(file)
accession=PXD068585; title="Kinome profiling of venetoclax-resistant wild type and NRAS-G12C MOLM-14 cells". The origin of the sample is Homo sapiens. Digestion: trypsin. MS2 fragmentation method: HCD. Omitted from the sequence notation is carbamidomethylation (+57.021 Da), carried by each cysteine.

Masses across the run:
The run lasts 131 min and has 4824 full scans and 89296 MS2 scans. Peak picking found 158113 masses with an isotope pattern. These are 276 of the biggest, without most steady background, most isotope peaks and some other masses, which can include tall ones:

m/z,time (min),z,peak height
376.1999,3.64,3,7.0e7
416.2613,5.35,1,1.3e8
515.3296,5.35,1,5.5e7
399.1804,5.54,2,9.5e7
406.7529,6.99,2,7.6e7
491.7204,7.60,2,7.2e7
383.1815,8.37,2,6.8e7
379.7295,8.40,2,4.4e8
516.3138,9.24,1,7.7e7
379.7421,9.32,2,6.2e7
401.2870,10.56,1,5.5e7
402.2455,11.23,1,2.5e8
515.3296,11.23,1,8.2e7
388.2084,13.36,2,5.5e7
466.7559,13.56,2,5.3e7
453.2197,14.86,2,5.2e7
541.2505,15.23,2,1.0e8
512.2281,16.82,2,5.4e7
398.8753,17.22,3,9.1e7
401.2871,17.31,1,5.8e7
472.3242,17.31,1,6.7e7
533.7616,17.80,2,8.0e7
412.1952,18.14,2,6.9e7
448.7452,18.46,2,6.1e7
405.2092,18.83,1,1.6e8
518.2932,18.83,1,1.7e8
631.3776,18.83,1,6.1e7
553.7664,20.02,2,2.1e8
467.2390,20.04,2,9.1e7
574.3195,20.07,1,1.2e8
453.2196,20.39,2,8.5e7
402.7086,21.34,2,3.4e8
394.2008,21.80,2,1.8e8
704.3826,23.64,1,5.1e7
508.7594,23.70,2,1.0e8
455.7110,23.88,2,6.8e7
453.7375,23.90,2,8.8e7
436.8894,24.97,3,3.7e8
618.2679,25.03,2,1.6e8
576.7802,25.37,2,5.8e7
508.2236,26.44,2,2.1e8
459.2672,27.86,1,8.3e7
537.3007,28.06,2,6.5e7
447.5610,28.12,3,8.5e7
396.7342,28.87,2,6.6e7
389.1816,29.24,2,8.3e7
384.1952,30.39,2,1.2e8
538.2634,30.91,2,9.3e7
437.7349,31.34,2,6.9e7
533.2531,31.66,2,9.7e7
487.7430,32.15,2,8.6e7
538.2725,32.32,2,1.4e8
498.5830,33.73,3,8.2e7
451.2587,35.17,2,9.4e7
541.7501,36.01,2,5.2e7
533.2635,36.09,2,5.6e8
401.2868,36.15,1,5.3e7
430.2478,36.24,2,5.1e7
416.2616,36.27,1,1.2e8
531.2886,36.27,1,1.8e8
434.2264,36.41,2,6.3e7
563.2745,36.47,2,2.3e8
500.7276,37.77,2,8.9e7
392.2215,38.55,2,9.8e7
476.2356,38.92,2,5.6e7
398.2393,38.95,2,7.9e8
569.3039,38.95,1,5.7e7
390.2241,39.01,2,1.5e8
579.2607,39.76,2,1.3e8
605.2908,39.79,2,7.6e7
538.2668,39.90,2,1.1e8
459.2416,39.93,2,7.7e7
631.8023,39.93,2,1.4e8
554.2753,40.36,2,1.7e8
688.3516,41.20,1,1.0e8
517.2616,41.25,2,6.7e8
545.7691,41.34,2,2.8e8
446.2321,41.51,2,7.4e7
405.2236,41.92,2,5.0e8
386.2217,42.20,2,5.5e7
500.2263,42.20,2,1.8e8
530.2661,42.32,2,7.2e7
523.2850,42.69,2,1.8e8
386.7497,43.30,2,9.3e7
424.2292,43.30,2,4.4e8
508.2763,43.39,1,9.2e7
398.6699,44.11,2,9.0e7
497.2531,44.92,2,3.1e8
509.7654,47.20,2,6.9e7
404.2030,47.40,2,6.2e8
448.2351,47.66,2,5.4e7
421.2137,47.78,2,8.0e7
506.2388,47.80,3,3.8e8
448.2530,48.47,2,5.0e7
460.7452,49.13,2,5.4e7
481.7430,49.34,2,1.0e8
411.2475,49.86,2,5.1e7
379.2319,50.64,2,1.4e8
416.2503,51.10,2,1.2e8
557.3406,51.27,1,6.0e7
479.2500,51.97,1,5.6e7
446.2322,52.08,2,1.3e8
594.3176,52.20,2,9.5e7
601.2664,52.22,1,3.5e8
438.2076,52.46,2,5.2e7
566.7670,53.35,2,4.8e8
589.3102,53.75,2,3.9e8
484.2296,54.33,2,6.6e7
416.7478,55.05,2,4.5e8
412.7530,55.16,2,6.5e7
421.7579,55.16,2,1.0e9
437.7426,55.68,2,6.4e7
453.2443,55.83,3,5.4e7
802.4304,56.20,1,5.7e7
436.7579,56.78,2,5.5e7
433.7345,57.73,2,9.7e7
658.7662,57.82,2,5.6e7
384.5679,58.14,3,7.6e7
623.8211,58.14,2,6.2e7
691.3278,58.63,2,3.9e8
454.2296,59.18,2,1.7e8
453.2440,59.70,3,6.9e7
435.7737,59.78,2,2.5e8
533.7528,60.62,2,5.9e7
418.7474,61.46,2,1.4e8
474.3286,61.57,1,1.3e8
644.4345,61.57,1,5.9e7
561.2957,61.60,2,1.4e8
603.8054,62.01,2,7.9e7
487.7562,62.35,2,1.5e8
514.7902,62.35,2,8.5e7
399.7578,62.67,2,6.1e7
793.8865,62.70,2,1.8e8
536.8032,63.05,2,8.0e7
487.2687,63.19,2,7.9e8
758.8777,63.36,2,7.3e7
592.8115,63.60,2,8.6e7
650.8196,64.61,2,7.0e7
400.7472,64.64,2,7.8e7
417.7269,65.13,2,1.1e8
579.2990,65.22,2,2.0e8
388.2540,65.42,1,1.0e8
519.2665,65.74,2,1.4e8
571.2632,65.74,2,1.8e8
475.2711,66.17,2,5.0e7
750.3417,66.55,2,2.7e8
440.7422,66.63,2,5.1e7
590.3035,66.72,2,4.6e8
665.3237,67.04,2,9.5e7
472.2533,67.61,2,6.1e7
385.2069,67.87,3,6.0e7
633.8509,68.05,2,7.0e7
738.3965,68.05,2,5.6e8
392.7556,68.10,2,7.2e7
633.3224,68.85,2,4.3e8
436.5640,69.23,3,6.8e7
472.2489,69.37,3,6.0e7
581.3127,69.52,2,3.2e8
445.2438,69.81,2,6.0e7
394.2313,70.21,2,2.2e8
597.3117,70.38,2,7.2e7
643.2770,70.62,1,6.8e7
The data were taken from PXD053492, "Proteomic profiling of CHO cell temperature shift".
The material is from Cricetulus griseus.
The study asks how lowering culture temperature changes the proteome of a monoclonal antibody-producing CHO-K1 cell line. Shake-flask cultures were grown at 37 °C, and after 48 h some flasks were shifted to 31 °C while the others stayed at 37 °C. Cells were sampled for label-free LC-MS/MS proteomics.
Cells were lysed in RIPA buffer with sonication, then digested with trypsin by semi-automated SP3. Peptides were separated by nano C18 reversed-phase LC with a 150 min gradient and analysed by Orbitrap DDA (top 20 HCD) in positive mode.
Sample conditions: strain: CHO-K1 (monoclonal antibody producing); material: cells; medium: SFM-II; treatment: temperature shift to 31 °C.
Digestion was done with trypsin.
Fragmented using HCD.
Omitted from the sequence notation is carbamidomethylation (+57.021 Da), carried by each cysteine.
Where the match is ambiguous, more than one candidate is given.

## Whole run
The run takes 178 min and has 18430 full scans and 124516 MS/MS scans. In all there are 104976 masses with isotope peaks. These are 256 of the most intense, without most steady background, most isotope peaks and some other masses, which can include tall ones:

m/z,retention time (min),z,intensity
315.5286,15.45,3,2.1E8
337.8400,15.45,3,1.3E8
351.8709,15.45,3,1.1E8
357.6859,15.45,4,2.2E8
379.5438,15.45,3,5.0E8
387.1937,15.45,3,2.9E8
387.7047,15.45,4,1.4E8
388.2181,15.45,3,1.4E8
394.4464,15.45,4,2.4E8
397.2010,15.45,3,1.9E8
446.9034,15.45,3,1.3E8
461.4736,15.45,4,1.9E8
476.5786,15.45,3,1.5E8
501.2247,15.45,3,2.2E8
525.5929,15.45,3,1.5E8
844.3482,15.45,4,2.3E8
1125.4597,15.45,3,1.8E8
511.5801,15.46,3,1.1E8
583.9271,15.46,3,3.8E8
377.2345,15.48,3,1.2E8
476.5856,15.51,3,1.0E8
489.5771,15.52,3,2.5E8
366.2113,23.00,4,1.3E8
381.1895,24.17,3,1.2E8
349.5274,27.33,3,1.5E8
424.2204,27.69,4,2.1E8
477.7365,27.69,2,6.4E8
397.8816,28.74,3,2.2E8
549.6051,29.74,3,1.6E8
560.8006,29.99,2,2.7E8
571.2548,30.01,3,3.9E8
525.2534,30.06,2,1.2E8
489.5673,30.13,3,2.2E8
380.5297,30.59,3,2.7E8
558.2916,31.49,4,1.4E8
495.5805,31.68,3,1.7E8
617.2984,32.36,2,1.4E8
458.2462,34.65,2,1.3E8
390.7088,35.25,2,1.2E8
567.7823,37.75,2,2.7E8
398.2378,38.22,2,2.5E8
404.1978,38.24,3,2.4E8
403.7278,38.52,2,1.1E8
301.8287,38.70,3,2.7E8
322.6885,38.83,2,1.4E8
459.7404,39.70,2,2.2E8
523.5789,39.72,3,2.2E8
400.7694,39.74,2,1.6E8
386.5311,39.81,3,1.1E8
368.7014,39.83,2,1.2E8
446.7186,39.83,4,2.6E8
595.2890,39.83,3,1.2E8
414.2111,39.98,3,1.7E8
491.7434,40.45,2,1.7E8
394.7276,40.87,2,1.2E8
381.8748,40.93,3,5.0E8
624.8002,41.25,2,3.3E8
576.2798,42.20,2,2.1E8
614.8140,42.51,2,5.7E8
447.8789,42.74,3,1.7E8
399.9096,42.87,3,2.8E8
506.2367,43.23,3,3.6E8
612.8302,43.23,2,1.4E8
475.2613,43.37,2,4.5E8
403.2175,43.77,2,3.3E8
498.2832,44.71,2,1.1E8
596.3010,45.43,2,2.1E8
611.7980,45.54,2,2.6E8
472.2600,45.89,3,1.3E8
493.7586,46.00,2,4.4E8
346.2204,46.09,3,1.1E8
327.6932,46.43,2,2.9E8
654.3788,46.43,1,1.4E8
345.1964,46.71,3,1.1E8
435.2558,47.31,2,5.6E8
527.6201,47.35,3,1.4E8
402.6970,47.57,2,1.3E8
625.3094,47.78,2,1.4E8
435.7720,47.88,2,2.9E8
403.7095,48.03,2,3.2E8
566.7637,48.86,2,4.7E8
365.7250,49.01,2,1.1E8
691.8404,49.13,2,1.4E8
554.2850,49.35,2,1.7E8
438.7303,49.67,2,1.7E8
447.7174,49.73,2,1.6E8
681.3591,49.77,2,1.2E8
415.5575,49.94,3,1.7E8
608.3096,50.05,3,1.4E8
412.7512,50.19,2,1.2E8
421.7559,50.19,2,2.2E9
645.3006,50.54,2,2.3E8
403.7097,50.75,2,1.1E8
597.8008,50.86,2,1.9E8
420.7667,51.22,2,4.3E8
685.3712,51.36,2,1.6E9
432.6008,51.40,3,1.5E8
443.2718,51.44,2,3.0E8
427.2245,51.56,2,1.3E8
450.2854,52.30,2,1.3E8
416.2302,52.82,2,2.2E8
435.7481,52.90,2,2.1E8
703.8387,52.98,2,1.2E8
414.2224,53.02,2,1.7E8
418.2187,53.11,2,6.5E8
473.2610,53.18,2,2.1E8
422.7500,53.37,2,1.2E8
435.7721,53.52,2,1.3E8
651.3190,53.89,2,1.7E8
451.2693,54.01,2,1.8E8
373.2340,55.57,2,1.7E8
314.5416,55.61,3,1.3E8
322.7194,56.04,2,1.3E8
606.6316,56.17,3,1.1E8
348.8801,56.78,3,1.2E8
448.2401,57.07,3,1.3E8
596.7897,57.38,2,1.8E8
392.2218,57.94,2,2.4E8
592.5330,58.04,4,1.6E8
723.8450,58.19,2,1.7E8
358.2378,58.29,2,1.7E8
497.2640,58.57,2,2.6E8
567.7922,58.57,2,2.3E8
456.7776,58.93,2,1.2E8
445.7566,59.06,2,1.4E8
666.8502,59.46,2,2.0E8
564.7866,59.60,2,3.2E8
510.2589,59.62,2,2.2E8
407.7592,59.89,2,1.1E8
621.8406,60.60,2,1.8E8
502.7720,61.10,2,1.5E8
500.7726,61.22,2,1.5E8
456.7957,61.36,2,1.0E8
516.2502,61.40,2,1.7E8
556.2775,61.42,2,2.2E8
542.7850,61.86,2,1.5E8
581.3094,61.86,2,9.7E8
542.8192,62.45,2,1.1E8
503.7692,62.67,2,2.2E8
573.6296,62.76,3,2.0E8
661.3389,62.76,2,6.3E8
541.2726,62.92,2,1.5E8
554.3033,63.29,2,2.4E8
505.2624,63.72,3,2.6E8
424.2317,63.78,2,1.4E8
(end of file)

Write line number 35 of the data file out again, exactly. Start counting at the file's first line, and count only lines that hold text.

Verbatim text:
453.2196,20.39,2,8.5e7